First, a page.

Salem police outline violence reduction work to begin this summer

The Salem Police Department and Marion County Sheriff’s Office plan to combine efforts this summer to keep a close eye on people at risk of violence and help steer them away from the criminal justice system.

Salem police will work with county deputies who check in with teenagers and adults on supervision to make sure they’re following conditions of their supervision and answer questions about their needs. That could include activities, housing or employment.

The plan is part of a joint effort by Salem-area law enforcement agencies to scale back escalating deadly violence in the capital city with the help of community organizations. 

It comes after a city report last fall found that shootings in Salem had doubled in recent years, and the number of teens arrested for serious assaults had tripled. Just this past Sunday, a 16-year-old boy was shot and killed in a residential area of south Salem. An 18-year-old man was charged with murdering the boy.

The work, which authorities are calling the Community Violence Reduction Initiative, is moving from meetings into concrete action this summer. It will include ramped-up police patrols in northeast Salem, where local shootings have been largely concentrated in recent years, according to the city report.

The city could not provide an estimate for how much the violence initiative will cost. “We should have a better idea as the efforts unfold and outcomes are evidenced,” according to Salem police spokeswoman Angela Hedrick.

Vulnerable to violence

Researchers hired by the city to study community violence found that shootings in Salem had doubled from 2018 to 2022. Last year, Salem police reported that homicides in the city were the highest they’ve been in 15 years.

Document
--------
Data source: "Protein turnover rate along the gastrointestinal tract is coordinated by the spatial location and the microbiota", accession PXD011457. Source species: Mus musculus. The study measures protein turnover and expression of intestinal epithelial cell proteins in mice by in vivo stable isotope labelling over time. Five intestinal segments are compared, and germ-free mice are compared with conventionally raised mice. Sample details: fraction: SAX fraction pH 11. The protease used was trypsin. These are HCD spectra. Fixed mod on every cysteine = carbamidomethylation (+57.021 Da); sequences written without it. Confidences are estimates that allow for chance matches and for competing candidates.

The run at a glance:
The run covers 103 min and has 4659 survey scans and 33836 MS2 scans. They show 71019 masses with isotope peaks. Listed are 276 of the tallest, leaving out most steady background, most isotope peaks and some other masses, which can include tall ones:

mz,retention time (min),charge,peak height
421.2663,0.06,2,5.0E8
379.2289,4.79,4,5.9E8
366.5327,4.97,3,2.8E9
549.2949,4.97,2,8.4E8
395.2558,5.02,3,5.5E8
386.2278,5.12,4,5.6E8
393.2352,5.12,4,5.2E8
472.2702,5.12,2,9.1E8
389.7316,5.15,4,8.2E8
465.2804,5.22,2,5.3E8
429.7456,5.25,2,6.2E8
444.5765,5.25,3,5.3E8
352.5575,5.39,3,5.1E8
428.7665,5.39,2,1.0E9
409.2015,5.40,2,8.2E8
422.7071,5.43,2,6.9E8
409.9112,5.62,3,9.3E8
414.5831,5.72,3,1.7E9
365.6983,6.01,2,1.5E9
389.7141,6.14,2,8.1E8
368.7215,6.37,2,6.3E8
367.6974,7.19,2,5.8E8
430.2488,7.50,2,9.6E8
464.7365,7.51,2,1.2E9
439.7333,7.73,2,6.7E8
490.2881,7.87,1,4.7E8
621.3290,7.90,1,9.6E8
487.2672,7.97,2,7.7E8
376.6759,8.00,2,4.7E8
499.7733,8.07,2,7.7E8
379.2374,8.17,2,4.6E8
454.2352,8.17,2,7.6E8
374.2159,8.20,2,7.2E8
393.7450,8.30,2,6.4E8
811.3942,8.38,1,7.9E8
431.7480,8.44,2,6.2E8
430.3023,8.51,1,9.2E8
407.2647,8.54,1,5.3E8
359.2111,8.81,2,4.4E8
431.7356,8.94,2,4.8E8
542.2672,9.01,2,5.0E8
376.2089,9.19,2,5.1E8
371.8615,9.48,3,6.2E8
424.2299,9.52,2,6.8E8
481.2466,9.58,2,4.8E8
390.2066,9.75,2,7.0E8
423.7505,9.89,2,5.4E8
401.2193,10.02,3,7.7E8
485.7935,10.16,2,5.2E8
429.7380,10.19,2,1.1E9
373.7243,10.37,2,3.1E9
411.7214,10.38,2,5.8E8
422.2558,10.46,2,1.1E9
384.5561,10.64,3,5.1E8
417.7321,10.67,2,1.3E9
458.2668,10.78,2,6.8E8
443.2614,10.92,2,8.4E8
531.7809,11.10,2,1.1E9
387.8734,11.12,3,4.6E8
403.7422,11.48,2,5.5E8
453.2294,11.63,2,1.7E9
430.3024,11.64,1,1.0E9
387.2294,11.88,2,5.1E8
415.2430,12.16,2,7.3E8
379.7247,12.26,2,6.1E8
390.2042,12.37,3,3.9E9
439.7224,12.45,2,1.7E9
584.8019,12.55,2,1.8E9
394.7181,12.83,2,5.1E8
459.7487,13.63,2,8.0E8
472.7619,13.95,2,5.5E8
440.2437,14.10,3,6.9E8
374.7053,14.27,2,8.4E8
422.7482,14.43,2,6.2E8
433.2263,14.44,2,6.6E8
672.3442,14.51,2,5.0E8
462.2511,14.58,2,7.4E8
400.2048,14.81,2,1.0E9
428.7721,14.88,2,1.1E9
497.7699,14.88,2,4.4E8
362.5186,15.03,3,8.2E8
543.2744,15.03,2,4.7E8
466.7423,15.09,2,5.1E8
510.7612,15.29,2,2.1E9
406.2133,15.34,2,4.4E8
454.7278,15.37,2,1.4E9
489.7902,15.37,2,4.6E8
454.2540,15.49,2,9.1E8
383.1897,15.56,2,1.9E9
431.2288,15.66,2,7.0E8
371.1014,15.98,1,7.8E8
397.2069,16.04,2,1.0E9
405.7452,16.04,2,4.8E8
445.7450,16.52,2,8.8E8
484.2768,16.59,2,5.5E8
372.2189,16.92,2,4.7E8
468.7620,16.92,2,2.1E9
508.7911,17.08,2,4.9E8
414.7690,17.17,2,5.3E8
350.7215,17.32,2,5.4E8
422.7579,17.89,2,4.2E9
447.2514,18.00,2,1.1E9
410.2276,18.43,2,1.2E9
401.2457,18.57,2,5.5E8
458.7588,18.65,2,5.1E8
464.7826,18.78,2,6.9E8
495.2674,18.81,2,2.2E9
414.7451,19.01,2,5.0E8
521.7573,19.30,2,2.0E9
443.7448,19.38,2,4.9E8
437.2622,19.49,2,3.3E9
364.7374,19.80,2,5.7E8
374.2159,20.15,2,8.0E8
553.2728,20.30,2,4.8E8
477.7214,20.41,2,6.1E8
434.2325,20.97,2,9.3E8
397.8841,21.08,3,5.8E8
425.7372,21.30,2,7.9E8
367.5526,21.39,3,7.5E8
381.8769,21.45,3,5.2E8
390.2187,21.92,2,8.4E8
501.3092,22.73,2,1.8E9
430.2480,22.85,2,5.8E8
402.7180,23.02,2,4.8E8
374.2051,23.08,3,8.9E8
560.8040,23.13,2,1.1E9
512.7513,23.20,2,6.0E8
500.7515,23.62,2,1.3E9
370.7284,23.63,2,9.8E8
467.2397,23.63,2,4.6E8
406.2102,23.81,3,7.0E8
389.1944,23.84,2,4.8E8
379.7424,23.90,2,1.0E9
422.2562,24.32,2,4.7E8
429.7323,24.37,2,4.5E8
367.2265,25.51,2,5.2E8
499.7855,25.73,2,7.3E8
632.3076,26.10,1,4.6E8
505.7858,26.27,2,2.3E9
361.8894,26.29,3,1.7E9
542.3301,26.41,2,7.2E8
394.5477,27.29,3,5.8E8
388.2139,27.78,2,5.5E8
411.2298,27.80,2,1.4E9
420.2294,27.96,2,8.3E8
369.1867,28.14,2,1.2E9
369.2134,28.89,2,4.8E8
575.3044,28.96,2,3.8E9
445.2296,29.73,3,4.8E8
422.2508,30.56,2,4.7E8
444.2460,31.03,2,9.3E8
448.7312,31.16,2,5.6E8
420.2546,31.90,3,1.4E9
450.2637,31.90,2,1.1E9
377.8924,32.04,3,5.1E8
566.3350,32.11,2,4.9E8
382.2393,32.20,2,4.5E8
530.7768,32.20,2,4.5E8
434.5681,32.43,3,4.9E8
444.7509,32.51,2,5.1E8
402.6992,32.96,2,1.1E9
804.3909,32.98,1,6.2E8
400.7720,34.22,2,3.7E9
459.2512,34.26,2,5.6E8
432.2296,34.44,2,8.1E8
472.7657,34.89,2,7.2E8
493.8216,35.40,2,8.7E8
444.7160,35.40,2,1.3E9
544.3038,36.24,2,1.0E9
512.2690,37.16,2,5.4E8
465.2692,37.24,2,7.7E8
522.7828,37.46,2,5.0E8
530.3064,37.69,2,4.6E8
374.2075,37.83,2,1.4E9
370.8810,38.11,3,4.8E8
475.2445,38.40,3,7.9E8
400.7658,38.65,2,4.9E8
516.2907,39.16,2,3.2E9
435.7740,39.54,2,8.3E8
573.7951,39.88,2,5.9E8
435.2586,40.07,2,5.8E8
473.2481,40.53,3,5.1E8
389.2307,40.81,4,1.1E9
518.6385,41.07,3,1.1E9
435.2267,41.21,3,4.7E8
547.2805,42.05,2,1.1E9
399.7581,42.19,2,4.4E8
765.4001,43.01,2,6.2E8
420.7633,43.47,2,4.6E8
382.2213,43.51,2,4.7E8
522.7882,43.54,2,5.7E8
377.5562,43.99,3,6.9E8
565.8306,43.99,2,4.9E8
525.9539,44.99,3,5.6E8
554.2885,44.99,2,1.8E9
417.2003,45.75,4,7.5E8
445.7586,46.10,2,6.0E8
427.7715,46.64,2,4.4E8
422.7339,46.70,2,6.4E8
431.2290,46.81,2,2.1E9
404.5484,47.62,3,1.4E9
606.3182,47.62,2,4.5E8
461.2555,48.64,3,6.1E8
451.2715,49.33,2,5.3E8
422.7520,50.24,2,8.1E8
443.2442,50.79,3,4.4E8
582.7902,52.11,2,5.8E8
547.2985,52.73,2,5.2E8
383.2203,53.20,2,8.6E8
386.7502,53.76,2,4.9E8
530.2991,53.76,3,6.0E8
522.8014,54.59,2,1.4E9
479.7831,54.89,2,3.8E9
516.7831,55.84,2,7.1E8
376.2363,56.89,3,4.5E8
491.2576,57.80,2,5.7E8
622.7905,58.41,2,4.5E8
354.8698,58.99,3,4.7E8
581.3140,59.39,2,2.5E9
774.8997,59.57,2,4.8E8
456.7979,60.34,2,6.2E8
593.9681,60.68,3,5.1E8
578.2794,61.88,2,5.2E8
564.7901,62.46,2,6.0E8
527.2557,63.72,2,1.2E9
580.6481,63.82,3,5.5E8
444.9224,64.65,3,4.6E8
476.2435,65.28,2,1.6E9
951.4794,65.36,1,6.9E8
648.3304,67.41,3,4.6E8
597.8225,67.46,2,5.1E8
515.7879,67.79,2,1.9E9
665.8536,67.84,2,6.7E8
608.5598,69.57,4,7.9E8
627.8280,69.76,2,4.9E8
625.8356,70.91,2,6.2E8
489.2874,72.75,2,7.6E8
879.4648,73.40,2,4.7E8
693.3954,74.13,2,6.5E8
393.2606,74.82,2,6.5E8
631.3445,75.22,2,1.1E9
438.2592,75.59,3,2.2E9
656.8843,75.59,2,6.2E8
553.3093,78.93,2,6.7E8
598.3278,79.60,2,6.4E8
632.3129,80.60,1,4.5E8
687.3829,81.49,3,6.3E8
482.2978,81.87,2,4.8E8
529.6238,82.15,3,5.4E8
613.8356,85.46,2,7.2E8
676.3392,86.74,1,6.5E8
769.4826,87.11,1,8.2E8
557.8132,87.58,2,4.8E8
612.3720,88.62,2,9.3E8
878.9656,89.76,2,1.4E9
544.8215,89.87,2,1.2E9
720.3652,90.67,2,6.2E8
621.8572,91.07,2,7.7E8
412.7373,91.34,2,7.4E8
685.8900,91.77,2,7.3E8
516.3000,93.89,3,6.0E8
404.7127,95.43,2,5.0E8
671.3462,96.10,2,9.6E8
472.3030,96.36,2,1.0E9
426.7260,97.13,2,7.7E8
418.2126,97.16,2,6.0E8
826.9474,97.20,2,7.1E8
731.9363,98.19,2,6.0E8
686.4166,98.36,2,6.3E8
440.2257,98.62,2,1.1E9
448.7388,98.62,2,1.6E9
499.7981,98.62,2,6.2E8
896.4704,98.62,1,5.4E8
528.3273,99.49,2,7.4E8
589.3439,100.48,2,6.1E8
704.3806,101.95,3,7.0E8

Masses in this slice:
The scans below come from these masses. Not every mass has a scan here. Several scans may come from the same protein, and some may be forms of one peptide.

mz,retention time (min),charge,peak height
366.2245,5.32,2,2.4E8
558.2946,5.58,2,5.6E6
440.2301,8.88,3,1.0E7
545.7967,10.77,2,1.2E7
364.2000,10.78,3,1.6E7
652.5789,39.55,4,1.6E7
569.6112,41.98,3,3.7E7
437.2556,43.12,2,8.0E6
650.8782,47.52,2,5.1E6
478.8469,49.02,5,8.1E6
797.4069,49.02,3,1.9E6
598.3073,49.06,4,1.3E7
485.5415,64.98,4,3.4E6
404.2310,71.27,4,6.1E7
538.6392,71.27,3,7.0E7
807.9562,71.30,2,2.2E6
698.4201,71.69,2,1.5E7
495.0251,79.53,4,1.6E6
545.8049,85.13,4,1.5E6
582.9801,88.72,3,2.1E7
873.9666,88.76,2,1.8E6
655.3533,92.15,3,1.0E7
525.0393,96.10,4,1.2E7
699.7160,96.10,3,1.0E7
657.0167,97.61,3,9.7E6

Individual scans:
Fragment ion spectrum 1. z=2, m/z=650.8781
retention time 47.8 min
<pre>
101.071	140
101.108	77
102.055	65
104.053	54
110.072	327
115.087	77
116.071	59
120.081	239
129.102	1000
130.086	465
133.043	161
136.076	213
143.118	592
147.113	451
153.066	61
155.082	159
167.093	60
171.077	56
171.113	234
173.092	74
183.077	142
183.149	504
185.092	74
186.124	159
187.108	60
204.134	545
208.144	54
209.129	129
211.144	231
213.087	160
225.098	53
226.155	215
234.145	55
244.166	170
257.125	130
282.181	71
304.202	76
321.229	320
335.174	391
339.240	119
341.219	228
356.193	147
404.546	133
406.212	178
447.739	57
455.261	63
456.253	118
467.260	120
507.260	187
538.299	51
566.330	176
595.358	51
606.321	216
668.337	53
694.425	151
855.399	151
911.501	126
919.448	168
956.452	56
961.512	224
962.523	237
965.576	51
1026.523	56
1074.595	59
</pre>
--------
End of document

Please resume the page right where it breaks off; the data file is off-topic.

The researchers’ findings prompted officials to spearhead the violence initiative.

Their report recommended that Salem police intervene in the lives of gang members and work with teenagers at risk of becoming involved in violence. 

The Salem agency said it will identify at-risk people through officer interactions, police reports, community members and nonprofit organizations. 

Police will also start working with sheriff’s deputies who are already assigned to check in with people on parole or probation. The goal is to expand the check-ins so police can help people meet needs, like housing or shelter, rather than just checking that they’re following release conditions.

“The purpose is to deflect the person away from the criminal justice system before a crime is committed and occurs by identifying an individual’s needs and helping provide access to community resources,” according to Hedrick. That could include shelter or addiction treatment.

“Any participation on the individual’s part would be voluntary. The effort is not a duplication of existing community services, rather it is an effort to help navigate individuals who are heading down a path of violence and potential jail or imprisonment, away from that path,” she said.

In addition to the new collaboration, Marion County’s parole and probation division already uses assessments to identify people who need more rigorous oversight and help due to their risk of reoffending or other needs. It provides more intensive supervision through its Special Services Unit, which includes high-risk gang members, according to Sheriff’s Office Cmdr. Jeremy Landers.

Participation in those services is not voluntary.